Aside from the four emerging market countries, British Prime Minister Theresa May also said G20 leaders would urge Trump to reconsider his decision on Paris.

"I hope they will be able to find a way to come back into the Paris agreement ... I believe it is possible. We are not renegotiating the Paris agreement, that stays, but I want to see the U.S. looking for ways to rejoin it," she told the BBC.

Canadian Prime Minister Justin Trudeau told a German newspaper Friday that climate change was a challenge, but also an opportunity to invest. He added that the same was true of global trade. 

"Instead of saying we'll stop trade, we need to create opportunities for smaller companies and protect workers' rights with progressive trade agreements like CETA (Comprehensive Economic and Trade Agreement)," Trudeau said, referring to the EU-Canada trade deal.

The draft G20 agreement acknowledges U.S. isolation on the Paris climate accord, but claims the United States is committed to cutting carbon emissions by other routes, according to The Guardian newspaper. 

“The United States of America will endeavor to work closely with other partners to help their access to and use of fossil fuels more cleanly and efficiently and help deploy renewable and other clean energy sources,” the draft said.

RELATED: Clashes at 'Welcome to Hell' Hamburg Demos Ahead of G20 Summit

On trade, sources told Reuters that Washington was backtracking on language condemning protectionism that Trump agreed to at a Group of Seven meeting in Sicily in late May.

The final version of the communique will be negotiated overnight by attendants from the 20 participating countries.

Merkel chose Hamburg, the second-largest city in the country, to send a signal about Germany's "openness to the world," including its alleged tolerance for peaceful protests.

Police said violence that erupted during anti-capitalist protests directed at the G20 Thursday continued into Friday. At least 29 protesters were detained and 111 police officers injured, including three officers who required hospital treatment.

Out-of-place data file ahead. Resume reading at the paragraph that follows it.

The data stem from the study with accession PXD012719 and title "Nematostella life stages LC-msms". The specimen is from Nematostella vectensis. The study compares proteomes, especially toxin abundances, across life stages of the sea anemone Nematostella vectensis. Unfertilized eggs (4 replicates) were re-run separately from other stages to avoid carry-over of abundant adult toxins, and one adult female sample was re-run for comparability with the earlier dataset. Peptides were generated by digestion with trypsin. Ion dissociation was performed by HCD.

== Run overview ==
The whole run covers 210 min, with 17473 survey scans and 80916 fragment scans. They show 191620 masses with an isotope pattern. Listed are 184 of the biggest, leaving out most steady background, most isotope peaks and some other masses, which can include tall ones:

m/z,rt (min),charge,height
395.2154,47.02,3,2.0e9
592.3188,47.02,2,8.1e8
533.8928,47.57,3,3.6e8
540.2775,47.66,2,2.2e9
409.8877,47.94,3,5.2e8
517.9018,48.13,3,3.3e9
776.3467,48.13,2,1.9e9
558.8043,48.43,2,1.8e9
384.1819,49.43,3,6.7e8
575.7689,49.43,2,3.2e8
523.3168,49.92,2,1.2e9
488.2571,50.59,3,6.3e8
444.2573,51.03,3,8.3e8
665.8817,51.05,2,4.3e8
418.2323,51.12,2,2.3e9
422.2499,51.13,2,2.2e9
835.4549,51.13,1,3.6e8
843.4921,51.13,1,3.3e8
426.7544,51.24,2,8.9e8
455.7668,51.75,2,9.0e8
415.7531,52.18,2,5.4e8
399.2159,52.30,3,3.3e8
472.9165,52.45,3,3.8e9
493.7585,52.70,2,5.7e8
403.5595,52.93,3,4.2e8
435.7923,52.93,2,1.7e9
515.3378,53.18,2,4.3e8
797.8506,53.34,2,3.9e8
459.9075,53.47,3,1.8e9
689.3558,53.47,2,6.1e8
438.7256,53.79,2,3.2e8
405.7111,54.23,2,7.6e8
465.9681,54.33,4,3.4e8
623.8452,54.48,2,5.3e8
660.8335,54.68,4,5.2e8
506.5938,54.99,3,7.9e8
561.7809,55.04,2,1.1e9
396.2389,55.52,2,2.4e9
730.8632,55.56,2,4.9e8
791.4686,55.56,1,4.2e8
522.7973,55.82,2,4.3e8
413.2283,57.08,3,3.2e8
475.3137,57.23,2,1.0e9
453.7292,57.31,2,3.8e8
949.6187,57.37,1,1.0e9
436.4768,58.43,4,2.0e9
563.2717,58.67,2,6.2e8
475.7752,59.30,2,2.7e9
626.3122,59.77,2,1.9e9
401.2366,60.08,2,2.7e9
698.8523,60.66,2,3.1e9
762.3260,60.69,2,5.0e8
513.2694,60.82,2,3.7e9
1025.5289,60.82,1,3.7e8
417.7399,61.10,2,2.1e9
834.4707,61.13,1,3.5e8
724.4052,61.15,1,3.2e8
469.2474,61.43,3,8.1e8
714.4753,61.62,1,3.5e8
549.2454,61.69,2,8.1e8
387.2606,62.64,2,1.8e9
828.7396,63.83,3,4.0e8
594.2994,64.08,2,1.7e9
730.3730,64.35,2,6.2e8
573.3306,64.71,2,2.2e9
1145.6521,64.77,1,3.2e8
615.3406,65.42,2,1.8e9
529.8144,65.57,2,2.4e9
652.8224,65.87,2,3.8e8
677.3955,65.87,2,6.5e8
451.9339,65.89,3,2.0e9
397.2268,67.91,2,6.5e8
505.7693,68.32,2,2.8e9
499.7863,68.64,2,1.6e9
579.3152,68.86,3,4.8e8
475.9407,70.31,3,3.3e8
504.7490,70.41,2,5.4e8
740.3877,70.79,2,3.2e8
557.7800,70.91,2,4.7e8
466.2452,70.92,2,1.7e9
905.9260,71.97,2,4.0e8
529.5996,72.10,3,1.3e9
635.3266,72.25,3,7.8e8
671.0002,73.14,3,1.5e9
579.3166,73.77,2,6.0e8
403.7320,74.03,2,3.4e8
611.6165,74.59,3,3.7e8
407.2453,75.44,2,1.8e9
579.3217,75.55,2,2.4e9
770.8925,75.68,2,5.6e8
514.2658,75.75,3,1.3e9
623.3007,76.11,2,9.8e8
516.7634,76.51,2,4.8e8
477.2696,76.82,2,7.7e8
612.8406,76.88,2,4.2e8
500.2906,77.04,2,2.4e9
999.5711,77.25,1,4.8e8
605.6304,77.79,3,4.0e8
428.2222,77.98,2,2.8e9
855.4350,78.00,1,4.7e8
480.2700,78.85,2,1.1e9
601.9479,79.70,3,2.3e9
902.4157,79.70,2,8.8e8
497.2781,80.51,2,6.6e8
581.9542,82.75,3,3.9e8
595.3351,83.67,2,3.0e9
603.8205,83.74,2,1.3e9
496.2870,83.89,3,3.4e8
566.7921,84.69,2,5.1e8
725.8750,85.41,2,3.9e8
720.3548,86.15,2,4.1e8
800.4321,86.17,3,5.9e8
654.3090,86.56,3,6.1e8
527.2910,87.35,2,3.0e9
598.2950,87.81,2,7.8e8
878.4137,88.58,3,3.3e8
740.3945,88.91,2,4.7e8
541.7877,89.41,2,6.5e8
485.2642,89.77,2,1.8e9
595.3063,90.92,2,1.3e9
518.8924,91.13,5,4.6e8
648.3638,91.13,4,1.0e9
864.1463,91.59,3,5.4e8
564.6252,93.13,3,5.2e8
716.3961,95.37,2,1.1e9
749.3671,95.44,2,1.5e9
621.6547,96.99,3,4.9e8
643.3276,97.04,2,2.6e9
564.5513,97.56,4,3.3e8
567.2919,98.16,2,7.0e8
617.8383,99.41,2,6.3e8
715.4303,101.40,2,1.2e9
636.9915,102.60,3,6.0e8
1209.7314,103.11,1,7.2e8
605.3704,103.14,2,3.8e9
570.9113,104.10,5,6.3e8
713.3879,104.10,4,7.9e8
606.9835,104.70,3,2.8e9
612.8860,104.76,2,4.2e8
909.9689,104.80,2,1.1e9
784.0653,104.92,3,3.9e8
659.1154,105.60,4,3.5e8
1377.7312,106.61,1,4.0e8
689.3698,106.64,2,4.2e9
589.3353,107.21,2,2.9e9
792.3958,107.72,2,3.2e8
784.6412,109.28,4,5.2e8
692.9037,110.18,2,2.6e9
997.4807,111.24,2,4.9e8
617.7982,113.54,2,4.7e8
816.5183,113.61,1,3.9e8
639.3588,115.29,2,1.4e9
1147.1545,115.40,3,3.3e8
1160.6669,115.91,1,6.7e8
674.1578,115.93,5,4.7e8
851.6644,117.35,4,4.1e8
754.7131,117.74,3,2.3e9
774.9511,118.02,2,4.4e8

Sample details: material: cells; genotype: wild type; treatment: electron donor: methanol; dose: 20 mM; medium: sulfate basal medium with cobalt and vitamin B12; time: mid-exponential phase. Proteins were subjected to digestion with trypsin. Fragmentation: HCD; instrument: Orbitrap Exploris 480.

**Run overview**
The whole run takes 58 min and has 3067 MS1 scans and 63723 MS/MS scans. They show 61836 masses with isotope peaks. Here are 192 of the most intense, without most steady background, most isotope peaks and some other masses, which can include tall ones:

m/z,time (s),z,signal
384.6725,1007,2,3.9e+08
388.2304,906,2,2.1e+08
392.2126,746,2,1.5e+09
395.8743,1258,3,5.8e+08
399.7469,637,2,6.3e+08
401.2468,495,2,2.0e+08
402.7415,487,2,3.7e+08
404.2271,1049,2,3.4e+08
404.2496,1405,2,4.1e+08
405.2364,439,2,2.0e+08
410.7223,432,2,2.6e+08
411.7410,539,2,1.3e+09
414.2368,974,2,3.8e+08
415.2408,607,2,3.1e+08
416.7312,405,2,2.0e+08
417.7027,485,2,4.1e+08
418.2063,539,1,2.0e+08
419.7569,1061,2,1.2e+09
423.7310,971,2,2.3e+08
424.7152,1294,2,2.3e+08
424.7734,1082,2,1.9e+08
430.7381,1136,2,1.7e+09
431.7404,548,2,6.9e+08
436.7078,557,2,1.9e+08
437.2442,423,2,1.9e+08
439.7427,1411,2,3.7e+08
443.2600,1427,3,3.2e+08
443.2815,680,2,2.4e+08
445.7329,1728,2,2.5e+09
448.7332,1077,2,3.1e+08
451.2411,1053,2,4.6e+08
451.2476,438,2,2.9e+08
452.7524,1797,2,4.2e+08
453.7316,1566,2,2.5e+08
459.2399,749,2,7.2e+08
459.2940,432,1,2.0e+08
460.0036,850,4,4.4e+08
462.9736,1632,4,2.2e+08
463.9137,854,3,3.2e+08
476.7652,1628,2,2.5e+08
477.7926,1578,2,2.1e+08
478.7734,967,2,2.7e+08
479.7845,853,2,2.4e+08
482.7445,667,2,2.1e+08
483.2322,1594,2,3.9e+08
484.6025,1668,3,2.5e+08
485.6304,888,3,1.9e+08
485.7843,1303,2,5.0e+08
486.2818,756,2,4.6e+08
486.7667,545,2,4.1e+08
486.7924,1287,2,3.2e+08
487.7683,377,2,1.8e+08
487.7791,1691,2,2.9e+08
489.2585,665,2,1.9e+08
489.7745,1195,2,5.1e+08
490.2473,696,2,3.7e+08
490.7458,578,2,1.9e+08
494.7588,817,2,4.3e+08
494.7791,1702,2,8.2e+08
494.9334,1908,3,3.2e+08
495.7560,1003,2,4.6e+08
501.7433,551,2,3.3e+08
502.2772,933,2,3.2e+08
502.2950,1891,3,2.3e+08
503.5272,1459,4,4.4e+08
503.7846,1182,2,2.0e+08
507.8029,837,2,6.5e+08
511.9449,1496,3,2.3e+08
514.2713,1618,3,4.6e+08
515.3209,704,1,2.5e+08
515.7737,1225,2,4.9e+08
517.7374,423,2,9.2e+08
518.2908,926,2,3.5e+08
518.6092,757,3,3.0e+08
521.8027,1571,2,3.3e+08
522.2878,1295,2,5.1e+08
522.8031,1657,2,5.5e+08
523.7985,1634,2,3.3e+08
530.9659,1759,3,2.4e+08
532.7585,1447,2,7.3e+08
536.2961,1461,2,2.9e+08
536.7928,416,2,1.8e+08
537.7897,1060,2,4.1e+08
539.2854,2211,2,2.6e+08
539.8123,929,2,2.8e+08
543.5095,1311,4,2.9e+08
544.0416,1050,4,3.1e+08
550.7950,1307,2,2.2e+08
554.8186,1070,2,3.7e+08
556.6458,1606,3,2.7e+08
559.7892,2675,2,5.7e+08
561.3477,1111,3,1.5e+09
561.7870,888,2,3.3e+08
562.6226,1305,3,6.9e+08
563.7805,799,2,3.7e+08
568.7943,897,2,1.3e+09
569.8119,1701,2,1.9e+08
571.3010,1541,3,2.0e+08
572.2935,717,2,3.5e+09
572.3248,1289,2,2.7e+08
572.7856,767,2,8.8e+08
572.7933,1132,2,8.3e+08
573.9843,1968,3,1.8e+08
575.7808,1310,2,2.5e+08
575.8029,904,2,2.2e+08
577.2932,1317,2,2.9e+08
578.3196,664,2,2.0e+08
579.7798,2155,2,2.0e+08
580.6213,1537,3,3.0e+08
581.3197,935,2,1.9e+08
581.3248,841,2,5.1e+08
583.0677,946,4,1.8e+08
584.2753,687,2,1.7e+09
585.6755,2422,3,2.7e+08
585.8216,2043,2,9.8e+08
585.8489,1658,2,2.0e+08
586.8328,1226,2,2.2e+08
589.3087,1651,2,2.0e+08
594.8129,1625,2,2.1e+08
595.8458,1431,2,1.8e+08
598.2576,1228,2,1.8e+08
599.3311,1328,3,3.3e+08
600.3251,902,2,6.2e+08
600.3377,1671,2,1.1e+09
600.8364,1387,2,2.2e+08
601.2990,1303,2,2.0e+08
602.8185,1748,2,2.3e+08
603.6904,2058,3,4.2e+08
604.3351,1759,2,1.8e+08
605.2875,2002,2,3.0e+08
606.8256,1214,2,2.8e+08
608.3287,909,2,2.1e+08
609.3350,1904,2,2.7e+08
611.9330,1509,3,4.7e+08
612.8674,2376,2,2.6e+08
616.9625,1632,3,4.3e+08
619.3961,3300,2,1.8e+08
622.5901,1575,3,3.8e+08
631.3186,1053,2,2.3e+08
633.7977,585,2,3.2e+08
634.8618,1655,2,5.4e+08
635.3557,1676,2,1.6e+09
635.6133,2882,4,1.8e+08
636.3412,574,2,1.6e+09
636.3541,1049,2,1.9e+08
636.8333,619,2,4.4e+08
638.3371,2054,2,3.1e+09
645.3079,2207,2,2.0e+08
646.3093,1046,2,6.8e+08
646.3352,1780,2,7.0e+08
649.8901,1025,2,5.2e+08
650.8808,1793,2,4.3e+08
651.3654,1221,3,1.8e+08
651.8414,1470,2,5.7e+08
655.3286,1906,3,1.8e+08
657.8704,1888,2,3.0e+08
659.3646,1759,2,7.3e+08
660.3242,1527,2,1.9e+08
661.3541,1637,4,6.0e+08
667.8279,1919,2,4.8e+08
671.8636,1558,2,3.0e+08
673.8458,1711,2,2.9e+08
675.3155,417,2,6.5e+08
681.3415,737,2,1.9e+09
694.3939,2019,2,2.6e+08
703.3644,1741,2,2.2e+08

"There is quite a delicate balance that Angela Merkel will have to navigate in a way, because it is not clear that being confrontational won't just create even more of a credibility problem for G20 cooperation," Indonesian Finance Minister Sri Mulyani Indrawati told the Reuters in an interview.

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It's Raining in Antarctica While Trump Slashes Climate Science Funding

This Memorial Day I awoke in a tent high on Klahhane Ridge in Washington state's Olympic National Park. With the Strait of Juan de Fuca just to the north, and a sweeping view of Mount Olympus and the rest of the park to the south, the sunset the night before went on for hours.

After the sun set, slivers of red arched across the sky in streaks on the underbellies of a few wispy clouds. That night, the stars were so bright they ran all the way down to the horizons. 

To see more stories like this, visit "Planet or Profit?"

The morning sun found me crawling out of my sleeping bag early. I sat outside eating oatmeal while marveling at the majesty of the park before me. All of the high mountains, including Mount Olympus, were covered in late-spring snow, which covered everything down to 3,000 feet. The grandeur of the wild high country was augmented by the white backdrop.

Climate Disruption DispatchesThe sound of rivers and waterfalls was ever-present in the background, and aside from the one road into the park in this area, the land was unscarred. Yet all around the park, logging has left a patchwork of the forest. And now, emboldened by this particularly destructive administration, the loggers want all of these parks. And in time, I fear they will get them. Because they want everything. They are the Earth eaters. 

That day I wondered, will we have a Memorial Day for all the lost, wild places? Will we have a Memorial Day for all the glaciers that used to be here?

Meanwhile, abrupt anthropogenic climate disruption (ACD) continues apace.

As President Donald Trump announced the US withdrawal from the Paris climate agreement, NOAA [National Oceanic and Atmospheric Administration] released data showing 2016 saw the biggest annual jump in atmospheric CO2 levels on record, coming in at nearly double the average pace.